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WILLIAM PITT......

Page 552

SIR JAMES MACKINTOSH

llis early ill health and inability to attend a public school, Ilis birth near Inverness, Scotland, 821; pr«

551 ; his remarkable proficiency at home, ib.; goes to early love of reading, ib.; distinction at sche

Cambridge at fourteen, ib. ; his ambition from boyhood suades bis school-tellows to practice extet

to be an orntor, ib.; his training with that view at col. speaking. ib. ; goes to the university, ib.;

lege, 552; his mode of studying the classics, ib. ; his em. ment to inetaphysical inquiries, ib. ; intimac

inence in the mathematics, ib. ; his severe discipline in

with Robert Hall, 821-22; studies

logic, 553; in mental science and political economy, ib.; Edinburgh, 822; removes to London, and su

his early social habits, 554 ; comparison between him self by writing for the periodical press, ib

and Lord Chatham, 555; his call to the bar, ib.; his his Vindiciæ Gallicae in answer to Burke or

election to Parliament, 556; remarkable success of his Revolution, ib. ; studies law, and is called

maiden speech, ib. ; joins the Whigs, ib.; his sarcasm 823; delivers his lectures on the Law of Nai.

on Lords North and Germaine, 557; comes in with Lord tions, .; beautiful character of Grotius i

Shelburne as Chancellor of the Exchequer at the age ductory Lecture, 823-24; success as an ad:

of twenty-three, ib.; his brilliant speech against Mr. his speech in defense of Peltier when prose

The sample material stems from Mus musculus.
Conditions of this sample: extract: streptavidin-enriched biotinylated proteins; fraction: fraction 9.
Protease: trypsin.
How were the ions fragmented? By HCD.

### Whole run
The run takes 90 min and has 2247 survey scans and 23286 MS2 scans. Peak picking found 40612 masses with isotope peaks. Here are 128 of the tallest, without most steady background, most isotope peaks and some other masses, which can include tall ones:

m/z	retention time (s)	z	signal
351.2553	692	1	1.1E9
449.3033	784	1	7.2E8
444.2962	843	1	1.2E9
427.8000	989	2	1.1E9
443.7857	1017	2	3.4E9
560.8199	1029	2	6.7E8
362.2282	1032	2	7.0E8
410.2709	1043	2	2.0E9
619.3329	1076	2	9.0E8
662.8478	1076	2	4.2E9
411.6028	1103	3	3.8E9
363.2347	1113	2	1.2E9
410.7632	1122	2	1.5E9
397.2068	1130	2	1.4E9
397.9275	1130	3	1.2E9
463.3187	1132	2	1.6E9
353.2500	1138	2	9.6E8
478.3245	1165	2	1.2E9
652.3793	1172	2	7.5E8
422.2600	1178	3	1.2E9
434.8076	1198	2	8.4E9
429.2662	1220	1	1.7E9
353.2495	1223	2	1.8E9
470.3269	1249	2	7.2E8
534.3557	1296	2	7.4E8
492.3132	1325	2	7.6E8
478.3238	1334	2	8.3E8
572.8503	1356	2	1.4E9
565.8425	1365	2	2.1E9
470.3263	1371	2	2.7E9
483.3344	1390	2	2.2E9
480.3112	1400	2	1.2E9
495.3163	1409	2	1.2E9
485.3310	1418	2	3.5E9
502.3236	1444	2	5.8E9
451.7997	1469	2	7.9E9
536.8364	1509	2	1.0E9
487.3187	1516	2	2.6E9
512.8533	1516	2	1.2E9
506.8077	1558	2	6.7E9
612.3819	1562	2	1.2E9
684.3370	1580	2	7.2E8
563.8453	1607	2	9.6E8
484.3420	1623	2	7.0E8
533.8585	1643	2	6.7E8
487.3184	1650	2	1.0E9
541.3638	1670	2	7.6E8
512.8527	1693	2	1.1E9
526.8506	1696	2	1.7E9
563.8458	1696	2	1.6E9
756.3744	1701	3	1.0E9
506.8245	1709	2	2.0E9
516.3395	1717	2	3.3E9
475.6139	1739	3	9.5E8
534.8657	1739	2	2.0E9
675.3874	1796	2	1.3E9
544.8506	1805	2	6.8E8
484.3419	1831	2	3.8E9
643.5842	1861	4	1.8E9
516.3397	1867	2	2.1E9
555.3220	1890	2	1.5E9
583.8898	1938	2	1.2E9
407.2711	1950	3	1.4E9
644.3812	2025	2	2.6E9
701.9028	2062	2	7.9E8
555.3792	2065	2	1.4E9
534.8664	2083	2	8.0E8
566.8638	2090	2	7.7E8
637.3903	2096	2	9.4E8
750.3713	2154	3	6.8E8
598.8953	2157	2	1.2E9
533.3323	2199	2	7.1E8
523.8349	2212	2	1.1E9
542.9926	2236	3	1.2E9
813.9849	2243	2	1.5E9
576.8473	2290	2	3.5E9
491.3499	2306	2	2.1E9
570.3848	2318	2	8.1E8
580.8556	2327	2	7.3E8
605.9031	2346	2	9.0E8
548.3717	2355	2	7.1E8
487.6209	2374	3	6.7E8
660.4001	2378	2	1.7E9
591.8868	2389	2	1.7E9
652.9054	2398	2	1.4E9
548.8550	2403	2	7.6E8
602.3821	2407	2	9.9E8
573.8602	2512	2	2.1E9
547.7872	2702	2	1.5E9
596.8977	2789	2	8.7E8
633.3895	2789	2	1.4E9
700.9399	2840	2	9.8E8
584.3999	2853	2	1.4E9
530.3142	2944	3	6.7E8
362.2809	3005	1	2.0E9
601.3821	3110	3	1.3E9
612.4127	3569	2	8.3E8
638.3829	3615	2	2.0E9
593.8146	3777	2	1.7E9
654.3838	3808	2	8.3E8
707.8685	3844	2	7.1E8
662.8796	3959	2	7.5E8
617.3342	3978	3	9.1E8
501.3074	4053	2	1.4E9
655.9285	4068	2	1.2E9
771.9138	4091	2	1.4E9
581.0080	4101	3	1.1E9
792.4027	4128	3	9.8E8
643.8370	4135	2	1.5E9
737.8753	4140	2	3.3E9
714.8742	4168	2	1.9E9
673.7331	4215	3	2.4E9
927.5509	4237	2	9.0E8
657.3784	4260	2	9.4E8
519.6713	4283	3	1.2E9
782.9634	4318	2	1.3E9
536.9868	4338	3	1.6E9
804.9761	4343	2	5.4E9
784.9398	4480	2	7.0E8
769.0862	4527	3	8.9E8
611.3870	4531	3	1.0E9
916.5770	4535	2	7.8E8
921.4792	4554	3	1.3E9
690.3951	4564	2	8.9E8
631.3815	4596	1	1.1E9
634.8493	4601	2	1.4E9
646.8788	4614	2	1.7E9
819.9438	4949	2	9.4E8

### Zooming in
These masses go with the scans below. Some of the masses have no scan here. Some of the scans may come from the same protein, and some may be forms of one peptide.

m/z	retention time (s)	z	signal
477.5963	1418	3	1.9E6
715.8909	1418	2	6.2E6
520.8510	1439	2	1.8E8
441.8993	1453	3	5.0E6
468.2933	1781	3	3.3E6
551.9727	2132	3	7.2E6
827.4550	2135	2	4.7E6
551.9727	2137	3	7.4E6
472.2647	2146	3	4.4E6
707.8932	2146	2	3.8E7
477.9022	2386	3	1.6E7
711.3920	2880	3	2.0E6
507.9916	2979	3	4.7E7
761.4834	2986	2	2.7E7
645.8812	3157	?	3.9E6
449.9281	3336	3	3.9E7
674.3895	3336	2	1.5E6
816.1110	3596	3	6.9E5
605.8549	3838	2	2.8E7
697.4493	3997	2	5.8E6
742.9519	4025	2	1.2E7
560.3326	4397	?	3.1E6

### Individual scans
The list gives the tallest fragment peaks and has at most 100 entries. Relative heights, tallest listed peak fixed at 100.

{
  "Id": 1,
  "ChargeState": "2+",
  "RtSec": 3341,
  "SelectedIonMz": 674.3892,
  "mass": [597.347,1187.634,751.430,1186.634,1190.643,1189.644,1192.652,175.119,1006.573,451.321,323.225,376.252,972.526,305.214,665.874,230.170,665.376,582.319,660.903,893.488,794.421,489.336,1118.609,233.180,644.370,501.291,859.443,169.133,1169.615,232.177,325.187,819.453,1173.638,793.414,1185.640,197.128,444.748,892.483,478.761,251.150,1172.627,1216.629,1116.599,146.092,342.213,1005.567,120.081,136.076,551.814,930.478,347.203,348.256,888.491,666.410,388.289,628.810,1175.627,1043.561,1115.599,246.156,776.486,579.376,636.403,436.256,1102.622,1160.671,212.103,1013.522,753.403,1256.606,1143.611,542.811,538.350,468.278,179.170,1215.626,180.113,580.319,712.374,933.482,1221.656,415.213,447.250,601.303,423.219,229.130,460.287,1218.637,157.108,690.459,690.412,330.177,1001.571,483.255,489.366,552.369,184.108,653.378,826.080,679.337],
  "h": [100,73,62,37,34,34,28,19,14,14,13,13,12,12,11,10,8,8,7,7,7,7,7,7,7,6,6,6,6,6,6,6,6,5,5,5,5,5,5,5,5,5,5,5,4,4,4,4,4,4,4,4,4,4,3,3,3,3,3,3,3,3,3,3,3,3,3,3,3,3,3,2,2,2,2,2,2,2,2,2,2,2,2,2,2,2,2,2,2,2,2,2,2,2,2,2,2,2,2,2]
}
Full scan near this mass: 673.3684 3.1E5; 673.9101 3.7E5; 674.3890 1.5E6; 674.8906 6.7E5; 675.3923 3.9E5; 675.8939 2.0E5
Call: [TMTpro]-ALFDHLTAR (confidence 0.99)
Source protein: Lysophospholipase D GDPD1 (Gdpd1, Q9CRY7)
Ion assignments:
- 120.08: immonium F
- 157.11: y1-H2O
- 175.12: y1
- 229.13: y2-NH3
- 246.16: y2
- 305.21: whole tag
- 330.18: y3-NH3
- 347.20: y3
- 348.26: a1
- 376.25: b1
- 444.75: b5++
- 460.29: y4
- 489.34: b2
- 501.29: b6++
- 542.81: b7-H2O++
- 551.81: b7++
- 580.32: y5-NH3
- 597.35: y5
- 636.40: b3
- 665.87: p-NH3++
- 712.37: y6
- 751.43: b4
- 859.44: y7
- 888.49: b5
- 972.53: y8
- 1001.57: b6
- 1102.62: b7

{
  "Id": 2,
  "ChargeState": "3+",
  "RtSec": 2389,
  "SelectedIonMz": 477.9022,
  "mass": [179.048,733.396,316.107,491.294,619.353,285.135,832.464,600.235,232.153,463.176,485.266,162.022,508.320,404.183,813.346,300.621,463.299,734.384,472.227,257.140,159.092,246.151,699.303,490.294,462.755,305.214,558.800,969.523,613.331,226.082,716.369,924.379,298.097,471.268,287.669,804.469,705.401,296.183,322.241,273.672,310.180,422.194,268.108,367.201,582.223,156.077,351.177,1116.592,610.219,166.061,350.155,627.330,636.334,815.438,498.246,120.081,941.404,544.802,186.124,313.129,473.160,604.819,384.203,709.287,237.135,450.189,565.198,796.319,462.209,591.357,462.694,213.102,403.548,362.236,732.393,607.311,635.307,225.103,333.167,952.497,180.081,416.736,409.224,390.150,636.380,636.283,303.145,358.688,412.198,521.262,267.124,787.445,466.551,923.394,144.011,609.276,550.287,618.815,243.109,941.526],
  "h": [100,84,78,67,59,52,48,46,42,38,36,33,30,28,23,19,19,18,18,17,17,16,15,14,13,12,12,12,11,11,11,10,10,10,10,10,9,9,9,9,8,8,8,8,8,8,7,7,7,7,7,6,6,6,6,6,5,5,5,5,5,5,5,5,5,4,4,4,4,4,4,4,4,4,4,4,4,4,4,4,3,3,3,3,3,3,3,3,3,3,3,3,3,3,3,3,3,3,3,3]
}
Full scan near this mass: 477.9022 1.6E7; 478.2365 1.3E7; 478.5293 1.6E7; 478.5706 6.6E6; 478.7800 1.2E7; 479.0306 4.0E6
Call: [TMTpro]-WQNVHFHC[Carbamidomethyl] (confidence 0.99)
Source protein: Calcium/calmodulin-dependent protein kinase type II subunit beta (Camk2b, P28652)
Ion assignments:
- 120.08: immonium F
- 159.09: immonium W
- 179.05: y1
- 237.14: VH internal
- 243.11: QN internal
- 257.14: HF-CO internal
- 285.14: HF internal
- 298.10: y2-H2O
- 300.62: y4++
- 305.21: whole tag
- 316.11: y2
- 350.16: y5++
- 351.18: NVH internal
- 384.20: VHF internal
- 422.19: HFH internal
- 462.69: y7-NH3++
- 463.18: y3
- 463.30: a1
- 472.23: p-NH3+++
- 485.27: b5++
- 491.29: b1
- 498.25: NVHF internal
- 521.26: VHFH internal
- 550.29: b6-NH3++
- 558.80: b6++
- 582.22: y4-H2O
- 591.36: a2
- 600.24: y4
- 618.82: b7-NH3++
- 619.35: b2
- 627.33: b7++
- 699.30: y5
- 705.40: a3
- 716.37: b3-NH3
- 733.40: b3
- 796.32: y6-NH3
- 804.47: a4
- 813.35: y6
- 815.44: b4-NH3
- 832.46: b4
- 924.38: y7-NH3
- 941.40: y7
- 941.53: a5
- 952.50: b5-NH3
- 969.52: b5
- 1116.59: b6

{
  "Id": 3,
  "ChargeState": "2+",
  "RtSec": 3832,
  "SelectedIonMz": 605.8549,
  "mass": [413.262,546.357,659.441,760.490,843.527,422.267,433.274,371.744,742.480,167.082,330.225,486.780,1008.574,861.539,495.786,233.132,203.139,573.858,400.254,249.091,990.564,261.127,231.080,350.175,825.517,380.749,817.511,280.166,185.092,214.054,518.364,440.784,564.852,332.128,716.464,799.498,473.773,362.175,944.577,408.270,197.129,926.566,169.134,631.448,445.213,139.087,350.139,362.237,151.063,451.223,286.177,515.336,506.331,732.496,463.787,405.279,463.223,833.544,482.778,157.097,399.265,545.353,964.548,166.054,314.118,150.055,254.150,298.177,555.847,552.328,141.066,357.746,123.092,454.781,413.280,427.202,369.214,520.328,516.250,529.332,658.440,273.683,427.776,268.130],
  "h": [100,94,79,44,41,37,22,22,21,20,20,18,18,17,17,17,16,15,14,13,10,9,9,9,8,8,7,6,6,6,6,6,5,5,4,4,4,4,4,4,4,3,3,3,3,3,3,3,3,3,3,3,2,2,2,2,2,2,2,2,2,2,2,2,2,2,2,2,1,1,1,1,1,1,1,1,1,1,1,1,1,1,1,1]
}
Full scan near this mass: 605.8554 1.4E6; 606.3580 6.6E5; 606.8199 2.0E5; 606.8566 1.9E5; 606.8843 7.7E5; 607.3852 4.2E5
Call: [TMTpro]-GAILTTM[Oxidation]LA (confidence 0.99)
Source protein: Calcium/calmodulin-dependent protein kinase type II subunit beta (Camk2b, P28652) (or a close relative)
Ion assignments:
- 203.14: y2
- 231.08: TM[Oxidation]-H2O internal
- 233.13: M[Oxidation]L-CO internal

Fox and the Coalitionists, 558; his felicitous quotation libeton Bonaparte, ib.; encomiums of Lord

from Horace, 561; is driven out with Lord Shelburne Robert Hall on this speech, 825; is appoint

by the Coalition, ib.; attacks Mr. Fox's East India Bill, of Bornbny, and raised to the honors of knig

562; made Prime Minister at twenty-four, 563 ; Mr. spends eight years in India, and returns willinen

Fox's efforts to drive him out, ib.; his energetic resist. constitution, ib.; enters Parliament, ib. ; be
ance, 564; extraordinary scene in the House, 565; his fessor of Law and General Politics in llail
keen rebuke of General Conway, ib.; his ultimate tri. lege, 826; his literary labors, ib. ; his charac
umph, 568; his East India Bill, ih.; motion for reform liamentary orator, ib.; his death, ib.
in Parliament, 569; plan of paying the public debt, 570; SPEECH in behalf of Peltier
his admirable speech against the Slave Trade, ib., war CHARACTER of Charles J. Fox..
with France, 57l : eloquent specch when his proposals ,
of peace were rejected by the French, 575 ; speech of

GEORGE CANNING..
great compass and power when he refused to treat
with Bonaparte, 576; resigns at the end of seventeen

His birth in London, 831; descended from an lion
years, ib. ; returns to power, 577; his death, ib.; per.

ily of distinction, ib.; premature death of his ini. inho,
sonal appearance and characteristics of his eloquence,

dependent condition of his mother, who goe
577-8.

stage for her support, ib.; his early proficiency * nt",

ib.; his love of English literature, ib.; is to

SPEECH on the Abolition of the Slave Trade.

573

Eton, ib. ; induces his companions to estab

SPEECH On the Rupture of Negotiations with France.1593

called the Microcosm, ib, ; takes the lead in die

SPEETI on Refusing to Negotiate with Bonaparte 604

society, 852; leaves Eton with its highest

enters the University of Oxford, ib. ; when

LORD ERSKINE....

629

gains the Chancellor's prize for Latin comp

His birth at Edinburgh. 629; early education at Edin.

high standing at Oxford, ib.; influence of c

ib. ; leaves the university and commences ti
burgh and St. Andrews, ib.; his remarkable versatility

the law, ib.; is invited by Mr. Pitt to becon
of mind and liveliness of feeling, ib. ; goes to sea at

ical adherent, ib.; elected to Parliament, ib.
fourteen as a midshipman, ib. ; enters the army as an